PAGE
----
from jesus to christ - the first christians

Viewers’ Guide

The Series "From Jesus to Christ: The First Christians" is a historical documentary series that tells the epic story of the rise of Christianity. The four-hour program explores the life of Jesus, his death, and the men and women whose belief, conviction, and martyrdom created the religion we now know as Christianity.

Head of Christ Drawing upon historical evidence that has created a revolution in New Testament scholarship, the series challenges familiar assumptions and conventional notions about Christian origins. Archaeological finds have yielded new understandings of Jesus' class and social status; fresh interpretations have transformed earlier ideas about the identity of the early Christians and their communities. Through engaging, on-camera interviews with twelve scholars-New Testament theologians, archaeologists, and historians-the series presents their contributions to this intellectual revolution. Together they represent a range of viewpoints, a diversity of faiths, and a shared commitment to bring new ways of thinking about Christianity to a public audience.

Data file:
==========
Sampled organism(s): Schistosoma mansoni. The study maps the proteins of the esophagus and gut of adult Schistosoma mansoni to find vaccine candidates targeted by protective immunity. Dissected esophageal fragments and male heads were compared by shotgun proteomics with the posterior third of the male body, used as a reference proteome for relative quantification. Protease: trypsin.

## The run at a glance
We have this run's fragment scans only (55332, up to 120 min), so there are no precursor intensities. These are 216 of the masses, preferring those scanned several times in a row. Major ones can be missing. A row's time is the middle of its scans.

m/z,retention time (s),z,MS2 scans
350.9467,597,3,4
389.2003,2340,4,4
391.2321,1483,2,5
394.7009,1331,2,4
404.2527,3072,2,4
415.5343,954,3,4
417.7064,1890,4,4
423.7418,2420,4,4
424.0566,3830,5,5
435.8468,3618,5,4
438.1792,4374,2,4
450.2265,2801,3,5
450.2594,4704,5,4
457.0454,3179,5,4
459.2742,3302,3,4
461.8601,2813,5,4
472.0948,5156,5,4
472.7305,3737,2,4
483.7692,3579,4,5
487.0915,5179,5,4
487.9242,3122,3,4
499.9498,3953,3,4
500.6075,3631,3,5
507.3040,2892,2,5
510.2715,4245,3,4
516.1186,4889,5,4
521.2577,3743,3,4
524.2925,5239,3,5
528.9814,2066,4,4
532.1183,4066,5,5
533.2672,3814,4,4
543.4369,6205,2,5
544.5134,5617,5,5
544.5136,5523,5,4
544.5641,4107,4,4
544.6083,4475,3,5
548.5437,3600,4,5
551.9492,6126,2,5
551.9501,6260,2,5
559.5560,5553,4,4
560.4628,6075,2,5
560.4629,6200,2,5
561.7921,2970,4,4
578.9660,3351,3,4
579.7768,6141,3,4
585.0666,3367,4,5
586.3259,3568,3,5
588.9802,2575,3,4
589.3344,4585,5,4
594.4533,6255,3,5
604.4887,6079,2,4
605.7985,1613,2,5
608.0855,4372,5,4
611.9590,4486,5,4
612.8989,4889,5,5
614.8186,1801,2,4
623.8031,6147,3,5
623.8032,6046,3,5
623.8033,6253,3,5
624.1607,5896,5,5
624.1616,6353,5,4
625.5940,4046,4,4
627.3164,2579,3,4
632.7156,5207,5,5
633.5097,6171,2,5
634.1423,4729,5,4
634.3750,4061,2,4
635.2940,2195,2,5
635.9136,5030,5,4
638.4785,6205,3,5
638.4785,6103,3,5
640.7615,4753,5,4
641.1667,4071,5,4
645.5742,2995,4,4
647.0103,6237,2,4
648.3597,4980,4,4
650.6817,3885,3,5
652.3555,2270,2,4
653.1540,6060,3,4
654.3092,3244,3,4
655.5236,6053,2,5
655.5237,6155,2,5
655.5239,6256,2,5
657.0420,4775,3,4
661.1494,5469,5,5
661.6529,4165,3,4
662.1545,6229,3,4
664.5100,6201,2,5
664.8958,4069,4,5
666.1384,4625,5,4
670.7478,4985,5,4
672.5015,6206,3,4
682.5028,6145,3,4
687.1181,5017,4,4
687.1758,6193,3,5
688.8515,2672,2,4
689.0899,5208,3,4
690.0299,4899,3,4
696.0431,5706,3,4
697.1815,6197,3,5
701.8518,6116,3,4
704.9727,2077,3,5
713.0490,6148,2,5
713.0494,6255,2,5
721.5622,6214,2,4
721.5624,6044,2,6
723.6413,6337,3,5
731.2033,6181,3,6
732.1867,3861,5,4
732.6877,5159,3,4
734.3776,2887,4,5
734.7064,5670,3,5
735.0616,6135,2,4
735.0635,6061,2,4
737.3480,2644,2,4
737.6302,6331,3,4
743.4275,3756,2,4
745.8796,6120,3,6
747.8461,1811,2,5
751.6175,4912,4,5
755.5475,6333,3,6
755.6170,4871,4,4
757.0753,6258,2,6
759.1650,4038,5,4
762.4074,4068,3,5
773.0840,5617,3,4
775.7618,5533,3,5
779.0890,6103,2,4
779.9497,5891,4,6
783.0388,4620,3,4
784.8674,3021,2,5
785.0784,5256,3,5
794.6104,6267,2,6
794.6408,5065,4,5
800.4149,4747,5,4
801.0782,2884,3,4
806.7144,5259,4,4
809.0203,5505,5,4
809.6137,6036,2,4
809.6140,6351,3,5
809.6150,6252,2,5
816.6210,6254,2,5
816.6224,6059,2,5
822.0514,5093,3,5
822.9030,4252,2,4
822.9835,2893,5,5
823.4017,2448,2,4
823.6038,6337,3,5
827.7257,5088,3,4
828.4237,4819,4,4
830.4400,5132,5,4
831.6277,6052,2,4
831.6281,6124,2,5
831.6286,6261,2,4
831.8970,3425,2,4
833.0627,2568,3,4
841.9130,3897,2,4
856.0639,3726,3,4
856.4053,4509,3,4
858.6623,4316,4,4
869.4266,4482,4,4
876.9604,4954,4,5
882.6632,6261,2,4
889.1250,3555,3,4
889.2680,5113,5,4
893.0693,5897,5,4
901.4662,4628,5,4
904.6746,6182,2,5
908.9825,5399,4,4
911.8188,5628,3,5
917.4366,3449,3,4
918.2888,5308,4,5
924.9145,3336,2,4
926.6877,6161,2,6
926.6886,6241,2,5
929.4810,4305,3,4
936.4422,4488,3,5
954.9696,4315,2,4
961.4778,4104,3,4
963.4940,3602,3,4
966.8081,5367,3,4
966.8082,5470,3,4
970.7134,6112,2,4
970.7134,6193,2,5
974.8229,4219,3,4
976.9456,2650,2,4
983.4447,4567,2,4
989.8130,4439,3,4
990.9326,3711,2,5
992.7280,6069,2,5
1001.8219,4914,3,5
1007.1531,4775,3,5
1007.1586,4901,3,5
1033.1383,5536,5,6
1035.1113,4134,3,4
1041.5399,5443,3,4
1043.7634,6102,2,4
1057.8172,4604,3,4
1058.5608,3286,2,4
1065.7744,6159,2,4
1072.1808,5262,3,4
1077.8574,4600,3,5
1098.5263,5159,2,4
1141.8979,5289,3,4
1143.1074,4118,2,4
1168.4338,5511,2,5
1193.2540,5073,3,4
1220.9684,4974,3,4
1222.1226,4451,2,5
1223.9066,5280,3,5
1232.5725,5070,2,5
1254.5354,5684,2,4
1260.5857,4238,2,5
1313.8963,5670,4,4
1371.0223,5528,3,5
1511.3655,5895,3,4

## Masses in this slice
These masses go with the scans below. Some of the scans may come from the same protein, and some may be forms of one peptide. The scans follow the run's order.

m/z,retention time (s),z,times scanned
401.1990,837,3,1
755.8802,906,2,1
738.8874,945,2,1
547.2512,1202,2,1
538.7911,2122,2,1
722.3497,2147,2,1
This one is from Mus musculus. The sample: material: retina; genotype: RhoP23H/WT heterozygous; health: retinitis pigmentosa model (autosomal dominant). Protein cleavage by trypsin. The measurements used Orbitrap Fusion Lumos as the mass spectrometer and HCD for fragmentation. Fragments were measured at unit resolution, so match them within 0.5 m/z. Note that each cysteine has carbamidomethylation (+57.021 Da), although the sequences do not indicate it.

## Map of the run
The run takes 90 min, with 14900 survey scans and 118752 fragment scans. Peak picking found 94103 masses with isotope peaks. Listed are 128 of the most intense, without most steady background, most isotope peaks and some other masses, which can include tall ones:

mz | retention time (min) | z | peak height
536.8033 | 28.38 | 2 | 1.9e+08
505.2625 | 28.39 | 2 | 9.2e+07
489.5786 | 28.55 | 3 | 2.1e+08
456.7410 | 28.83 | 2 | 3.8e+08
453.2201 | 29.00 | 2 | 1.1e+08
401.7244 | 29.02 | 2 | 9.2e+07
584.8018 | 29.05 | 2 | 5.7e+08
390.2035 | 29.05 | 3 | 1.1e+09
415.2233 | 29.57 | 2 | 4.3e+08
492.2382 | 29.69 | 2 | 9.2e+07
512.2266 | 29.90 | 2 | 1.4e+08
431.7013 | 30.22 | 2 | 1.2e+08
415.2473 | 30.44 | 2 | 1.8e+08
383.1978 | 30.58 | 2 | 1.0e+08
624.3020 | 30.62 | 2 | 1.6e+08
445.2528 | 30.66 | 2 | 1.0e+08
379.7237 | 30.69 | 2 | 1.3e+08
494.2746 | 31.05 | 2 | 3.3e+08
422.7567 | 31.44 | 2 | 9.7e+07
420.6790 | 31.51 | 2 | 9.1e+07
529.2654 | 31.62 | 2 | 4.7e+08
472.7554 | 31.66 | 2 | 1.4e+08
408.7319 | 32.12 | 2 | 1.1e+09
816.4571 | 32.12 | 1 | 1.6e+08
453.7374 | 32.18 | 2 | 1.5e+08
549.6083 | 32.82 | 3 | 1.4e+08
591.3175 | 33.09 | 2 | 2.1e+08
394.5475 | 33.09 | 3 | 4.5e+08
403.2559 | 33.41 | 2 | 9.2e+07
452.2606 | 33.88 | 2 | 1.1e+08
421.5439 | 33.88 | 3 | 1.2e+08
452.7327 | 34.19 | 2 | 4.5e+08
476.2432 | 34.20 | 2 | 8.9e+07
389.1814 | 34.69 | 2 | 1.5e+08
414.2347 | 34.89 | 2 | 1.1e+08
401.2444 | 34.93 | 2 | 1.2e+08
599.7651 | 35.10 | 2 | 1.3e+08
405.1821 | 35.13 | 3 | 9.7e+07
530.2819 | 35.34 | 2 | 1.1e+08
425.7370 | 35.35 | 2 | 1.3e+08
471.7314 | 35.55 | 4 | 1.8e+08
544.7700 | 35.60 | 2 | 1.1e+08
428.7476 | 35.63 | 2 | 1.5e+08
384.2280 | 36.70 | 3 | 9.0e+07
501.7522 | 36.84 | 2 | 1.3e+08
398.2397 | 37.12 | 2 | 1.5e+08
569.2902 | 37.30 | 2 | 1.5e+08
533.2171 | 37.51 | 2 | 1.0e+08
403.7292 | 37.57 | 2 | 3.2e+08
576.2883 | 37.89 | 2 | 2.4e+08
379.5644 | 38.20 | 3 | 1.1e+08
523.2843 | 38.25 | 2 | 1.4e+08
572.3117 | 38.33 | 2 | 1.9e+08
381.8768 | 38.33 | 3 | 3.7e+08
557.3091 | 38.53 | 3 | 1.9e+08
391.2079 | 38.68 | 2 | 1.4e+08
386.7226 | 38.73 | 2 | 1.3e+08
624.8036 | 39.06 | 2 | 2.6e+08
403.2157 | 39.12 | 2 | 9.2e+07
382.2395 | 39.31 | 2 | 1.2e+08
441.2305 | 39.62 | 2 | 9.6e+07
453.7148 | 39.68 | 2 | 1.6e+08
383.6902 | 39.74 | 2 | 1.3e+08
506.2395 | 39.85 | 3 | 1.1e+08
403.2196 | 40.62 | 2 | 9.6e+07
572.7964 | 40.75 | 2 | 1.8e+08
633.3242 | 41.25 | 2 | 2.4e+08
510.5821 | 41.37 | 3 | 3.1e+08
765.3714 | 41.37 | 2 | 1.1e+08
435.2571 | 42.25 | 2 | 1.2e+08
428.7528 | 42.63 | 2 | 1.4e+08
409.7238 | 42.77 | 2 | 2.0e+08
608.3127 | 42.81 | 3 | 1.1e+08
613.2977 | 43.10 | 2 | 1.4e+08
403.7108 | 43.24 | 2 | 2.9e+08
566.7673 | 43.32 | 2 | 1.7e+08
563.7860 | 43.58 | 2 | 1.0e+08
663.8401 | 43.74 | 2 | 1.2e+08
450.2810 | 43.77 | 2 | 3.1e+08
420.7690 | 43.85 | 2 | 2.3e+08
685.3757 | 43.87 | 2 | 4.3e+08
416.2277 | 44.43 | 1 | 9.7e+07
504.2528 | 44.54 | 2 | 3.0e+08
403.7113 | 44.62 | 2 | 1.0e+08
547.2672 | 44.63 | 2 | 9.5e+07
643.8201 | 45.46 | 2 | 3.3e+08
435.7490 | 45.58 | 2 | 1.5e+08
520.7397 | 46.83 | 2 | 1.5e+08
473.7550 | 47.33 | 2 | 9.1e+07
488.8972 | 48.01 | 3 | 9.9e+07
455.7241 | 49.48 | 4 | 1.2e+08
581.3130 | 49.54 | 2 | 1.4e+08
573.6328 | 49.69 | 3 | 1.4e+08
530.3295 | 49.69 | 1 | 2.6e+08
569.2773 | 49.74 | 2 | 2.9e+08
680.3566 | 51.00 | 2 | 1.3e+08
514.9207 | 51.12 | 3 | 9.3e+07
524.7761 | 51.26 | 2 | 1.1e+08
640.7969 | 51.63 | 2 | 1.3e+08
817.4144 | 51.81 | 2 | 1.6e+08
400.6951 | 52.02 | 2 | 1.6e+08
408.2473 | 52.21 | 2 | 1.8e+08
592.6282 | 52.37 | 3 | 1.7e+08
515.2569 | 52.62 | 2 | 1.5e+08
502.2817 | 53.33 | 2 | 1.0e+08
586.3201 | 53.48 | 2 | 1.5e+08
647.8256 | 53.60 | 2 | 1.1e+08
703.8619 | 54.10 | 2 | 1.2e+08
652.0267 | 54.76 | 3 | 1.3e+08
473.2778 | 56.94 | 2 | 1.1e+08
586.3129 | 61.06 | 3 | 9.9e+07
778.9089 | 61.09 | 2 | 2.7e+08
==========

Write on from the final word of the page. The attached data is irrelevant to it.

"From Jesus to Christ" reveals that Christianity did not arise as a single, uniform, and coherent movement, but as one marked by diversity of opinion, practice, and belief. From the beginning, the movement was forged by conflict as the early Christians wrestled with their Jewish heritage, collided with paganism, challenged the authority of the Roman Empire, and clashed with each other. The series conveys the early Christians' struggle to understand Jesus and the meaning of his message and suggests that their ancient world of 2,000 years ago may not be so very different from our own. No matter what your faith, or what you believe, this series will ask you to reconsider what you think you know about a story that has so decisively shaped Western civilization.



Part 1

Program 1 examines how Judaism and Roman rule, Pax Romana or "Roman peace," shaped Jesus' life. Jesus was an ordinary Jewish resident of this time, but new archaeological findings show that he was probably not the humble village peasant often portrayed. Nazareth, where he was born and raised, was a suburb of the major city Sepphoris. As a Jew, Jesus was influenced by the diversity and the tensions characteristic of Judaism at that time.